Archive for June, 2005

Alas, dear reader…

Thank you all for bearing with my tales of woe and happiness over the last six months or so.

However, as much fun as the blog has been, it has meant that I have negleted my website and also I seem to be buying and selling a lot on eBay as well – and that is time consuming.

So this will be my last blog.

If you have enjoyed my blog, do visit my website at www.ampers.co.uk but bear in mind that it is to be completely rewritten over the coming months and that I haven’t done anything to it this year.

You may also like to visit http://groups-beta.google.com/group/Andrews-Humour – this is a list where I put up jokes that I like, but I keep these postings to you from two a quarter to four a month. In other words very sporadic.

If I include a joke with a swearword it is only if the word does actually fit in with the joke, I won’t include bad language just for bad language’s sake. Same with sex and smut. Don’t sign on if that is all you like. Finally, if you are a politically correct person, keep well away.

When you go to that link, you can choose to receive the jokes by e-mail, or read them on the web. This means that if you are going away for a while or are too busy, instead of resigning, you can just change the pointer to keeping them on the web for you to either ignore or look at later.

Once again, thank you all for reading my views and news.

Andrew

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And then they came for me…

Many of you have read the comments by Pastor Niemoeller (victim of the Nazis) when he wrote…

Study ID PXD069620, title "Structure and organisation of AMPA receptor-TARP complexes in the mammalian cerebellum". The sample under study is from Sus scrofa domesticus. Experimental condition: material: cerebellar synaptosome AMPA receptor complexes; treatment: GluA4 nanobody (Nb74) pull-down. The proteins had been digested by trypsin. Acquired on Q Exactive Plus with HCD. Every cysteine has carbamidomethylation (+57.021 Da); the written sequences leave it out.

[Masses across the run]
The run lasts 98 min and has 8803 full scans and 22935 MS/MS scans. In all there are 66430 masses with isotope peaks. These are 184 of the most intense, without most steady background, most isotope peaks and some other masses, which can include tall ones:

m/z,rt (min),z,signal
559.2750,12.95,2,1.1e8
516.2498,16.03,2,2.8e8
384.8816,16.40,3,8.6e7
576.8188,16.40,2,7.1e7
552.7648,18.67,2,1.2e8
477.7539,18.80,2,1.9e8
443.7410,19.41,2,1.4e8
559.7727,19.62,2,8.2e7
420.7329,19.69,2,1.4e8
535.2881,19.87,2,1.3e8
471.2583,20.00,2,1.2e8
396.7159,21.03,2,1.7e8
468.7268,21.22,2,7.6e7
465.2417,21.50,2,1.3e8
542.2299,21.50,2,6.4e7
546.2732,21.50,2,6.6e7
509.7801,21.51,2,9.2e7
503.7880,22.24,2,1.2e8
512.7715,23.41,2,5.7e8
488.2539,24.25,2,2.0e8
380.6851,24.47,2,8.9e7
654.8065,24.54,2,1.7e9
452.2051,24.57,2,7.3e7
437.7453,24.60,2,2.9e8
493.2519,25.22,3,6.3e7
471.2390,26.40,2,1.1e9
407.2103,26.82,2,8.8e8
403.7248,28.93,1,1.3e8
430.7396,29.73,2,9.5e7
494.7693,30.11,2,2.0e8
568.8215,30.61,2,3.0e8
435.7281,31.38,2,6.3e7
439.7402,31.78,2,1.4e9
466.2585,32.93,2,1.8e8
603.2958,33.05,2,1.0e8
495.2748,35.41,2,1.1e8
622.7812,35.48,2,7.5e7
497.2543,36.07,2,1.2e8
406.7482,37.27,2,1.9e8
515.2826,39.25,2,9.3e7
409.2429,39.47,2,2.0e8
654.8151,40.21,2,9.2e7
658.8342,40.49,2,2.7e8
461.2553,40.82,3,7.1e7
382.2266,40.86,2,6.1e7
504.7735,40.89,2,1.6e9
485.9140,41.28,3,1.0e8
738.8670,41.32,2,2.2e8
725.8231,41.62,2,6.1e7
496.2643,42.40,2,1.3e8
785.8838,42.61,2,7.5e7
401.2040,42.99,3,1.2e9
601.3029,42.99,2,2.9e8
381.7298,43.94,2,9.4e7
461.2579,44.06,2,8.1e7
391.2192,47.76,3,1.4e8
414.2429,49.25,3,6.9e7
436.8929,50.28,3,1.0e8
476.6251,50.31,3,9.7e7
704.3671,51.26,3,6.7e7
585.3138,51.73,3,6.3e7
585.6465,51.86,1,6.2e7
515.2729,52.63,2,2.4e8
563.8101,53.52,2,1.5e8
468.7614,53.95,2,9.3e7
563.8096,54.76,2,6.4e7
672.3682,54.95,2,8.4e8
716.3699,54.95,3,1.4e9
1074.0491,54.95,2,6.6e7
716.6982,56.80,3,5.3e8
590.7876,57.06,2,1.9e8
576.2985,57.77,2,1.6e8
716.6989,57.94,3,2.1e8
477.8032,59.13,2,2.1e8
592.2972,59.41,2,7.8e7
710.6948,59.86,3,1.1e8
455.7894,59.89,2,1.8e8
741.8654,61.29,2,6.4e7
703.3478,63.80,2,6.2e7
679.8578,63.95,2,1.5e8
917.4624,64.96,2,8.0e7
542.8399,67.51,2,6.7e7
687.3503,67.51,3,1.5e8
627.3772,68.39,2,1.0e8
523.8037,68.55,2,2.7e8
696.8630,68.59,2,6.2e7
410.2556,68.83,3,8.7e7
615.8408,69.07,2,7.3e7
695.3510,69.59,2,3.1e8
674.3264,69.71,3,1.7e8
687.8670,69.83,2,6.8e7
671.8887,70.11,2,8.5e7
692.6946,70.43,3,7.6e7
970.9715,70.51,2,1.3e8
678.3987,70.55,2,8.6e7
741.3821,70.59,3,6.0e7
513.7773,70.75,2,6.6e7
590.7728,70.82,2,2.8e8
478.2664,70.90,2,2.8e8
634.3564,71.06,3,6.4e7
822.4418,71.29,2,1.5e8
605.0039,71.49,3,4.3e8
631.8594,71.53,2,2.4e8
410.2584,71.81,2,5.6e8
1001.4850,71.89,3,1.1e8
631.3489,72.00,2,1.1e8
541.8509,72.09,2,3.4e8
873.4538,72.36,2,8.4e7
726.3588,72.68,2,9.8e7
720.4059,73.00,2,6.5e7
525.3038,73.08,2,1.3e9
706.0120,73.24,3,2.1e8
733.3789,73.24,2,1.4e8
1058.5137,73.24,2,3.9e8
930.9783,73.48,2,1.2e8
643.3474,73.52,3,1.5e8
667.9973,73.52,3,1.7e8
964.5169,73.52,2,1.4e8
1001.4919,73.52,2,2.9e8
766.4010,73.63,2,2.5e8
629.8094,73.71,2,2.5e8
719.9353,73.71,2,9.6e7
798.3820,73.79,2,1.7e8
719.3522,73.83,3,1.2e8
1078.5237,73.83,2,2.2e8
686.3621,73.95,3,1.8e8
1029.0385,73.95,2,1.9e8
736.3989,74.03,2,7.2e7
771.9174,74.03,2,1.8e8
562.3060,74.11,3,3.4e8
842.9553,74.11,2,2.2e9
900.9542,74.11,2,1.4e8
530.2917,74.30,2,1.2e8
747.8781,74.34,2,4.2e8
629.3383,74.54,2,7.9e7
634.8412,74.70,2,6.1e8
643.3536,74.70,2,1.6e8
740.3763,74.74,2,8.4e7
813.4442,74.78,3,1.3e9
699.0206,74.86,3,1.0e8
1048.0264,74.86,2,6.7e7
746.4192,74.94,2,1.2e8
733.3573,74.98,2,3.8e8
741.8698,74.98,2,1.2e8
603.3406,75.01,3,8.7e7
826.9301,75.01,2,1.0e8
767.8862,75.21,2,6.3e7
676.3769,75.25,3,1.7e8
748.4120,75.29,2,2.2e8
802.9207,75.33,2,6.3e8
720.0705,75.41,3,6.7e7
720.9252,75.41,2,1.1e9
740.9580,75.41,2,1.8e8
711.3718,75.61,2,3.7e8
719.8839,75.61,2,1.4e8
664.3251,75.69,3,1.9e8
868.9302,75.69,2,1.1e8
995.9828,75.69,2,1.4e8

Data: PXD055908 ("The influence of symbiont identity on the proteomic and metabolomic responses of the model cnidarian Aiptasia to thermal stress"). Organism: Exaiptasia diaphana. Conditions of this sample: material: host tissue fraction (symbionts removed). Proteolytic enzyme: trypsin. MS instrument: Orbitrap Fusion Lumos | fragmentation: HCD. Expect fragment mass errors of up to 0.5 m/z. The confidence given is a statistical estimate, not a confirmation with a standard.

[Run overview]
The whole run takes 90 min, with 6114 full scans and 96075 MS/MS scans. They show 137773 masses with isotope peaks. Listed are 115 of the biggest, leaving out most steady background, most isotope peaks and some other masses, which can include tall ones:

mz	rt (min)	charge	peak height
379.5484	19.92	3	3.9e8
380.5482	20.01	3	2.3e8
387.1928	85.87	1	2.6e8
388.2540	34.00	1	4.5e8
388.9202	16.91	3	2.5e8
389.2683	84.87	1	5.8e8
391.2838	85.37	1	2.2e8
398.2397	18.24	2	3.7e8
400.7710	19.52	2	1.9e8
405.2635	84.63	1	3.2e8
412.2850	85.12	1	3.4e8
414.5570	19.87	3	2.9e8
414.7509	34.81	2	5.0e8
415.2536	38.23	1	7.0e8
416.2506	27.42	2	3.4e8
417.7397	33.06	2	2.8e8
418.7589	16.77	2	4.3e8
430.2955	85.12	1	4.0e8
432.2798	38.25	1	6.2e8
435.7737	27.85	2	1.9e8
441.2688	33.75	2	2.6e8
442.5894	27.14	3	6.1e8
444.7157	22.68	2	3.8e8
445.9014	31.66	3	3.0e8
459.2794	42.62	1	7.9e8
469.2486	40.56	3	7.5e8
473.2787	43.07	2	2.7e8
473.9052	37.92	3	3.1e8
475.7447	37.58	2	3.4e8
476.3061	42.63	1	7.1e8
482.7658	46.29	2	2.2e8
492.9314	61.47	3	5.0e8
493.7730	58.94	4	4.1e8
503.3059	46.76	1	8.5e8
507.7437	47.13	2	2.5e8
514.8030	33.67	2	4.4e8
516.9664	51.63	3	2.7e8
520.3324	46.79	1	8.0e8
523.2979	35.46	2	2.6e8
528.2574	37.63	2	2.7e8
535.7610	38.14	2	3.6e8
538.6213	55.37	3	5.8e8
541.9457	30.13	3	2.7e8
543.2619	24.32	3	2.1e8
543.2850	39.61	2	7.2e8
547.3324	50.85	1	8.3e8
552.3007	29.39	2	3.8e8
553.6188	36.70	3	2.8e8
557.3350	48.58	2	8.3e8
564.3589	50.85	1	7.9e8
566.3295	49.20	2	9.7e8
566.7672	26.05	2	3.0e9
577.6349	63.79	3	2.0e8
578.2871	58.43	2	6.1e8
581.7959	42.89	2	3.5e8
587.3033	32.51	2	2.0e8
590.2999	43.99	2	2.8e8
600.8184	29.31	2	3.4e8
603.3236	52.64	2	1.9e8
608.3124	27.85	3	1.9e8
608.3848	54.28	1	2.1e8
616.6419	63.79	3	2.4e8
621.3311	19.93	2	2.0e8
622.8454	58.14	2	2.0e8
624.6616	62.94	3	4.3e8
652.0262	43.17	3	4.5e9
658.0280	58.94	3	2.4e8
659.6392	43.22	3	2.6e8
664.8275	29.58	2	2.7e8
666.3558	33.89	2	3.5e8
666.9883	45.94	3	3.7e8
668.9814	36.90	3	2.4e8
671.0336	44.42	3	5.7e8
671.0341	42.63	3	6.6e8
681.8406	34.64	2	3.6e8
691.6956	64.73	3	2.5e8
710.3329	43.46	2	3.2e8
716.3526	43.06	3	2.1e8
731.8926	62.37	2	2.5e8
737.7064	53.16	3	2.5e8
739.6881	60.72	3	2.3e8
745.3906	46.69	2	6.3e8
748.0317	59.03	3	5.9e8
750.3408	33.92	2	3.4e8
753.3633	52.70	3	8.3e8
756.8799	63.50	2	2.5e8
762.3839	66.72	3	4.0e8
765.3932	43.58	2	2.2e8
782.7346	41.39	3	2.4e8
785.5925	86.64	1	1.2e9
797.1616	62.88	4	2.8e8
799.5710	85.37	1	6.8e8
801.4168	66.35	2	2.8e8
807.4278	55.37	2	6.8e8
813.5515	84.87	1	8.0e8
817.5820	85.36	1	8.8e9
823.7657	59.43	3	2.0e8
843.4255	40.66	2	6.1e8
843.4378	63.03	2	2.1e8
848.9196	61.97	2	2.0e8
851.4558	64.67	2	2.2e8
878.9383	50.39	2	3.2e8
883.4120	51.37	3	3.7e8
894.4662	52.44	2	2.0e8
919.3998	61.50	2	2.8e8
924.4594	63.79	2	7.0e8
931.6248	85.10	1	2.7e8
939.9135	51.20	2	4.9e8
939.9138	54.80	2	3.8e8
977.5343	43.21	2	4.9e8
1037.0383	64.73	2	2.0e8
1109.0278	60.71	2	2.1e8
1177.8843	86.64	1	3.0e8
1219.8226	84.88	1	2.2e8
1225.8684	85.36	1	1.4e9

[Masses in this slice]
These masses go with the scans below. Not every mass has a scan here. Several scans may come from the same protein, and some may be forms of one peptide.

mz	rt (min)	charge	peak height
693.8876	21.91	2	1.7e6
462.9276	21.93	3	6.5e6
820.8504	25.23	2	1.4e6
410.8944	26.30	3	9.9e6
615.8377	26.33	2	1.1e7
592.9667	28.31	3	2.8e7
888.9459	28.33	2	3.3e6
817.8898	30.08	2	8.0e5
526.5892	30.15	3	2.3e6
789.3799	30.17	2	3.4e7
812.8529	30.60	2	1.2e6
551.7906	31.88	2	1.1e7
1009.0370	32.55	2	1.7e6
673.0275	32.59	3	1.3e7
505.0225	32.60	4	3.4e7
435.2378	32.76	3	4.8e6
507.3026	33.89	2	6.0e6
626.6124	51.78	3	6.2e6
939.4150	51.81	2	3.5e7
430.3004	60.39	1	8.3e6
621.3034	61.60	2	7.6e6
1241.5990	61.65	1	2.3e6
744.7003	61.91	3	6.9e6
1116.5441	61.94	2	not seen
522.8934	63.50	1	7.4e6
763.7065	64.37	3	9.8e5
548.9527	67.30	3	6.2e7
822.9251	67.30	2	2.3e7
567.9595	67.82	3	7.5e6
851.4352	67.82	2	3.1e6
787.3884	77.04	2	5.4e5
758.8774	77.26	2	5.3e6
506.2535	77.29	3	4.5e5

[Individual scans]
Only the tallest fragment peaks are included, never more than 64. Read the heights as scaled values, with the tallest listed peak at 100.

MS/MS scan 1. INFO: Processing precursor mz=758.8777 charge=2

First they came for the Jews
and I did not speak out
because I was not a Jew

Then they came for the Communists
and I did not speak out
because I was not a communist

and then they came for the trade unionists
and I did not speak out
because I was not a trade unionist

and then they came for me
and there was no one left
to speak out for me

I was reminded of these words when I read about the “Ken Livingstone and the Metropolitan Police” decision to put up warnings in Trafalgar square about watching for photographers with digital cameras photographing children. I suppose it is OK if you have a camera with film in?

First they came for the pigeons
and I did not speak out
because I was not a pigeon

Then they came for the bathers
and I did not speak out
because I was not a bather

and then they came for the photographers
and I did not speak out
because I was not a photographer

and then they came for me
and there was no one left
to speak out for me

Is there no end to the authorities panic in everything around us? You only have to travel by air nowadays to know, beyond any shadow of a doubt, that “Al Quada” have achieved, totally, what they have set out to do. This is to turn the freedom states of this world into the same dictatorial states that they seem to admire so much.

I have to confess, I never had children, not through medical reasons but because I couldn’t bear the noisy, dirty little brats being around me! I did enjoy watching my brother-in-law’s children growing up, but we only saw them once a year on Christmas Day! It was fun but it was enough!

But why should that stop me if I see a pretty kid interacting with her mum, or a fun loving boy with his dad? Although I wouldn’t want them around me, they are, on the whole, photogenic and sometimes fun to watch.

Humbug to that meddlesome Livingstone… now if he was lost in Africa…!

Andrew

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For the men out there…


John Muirden’s website logo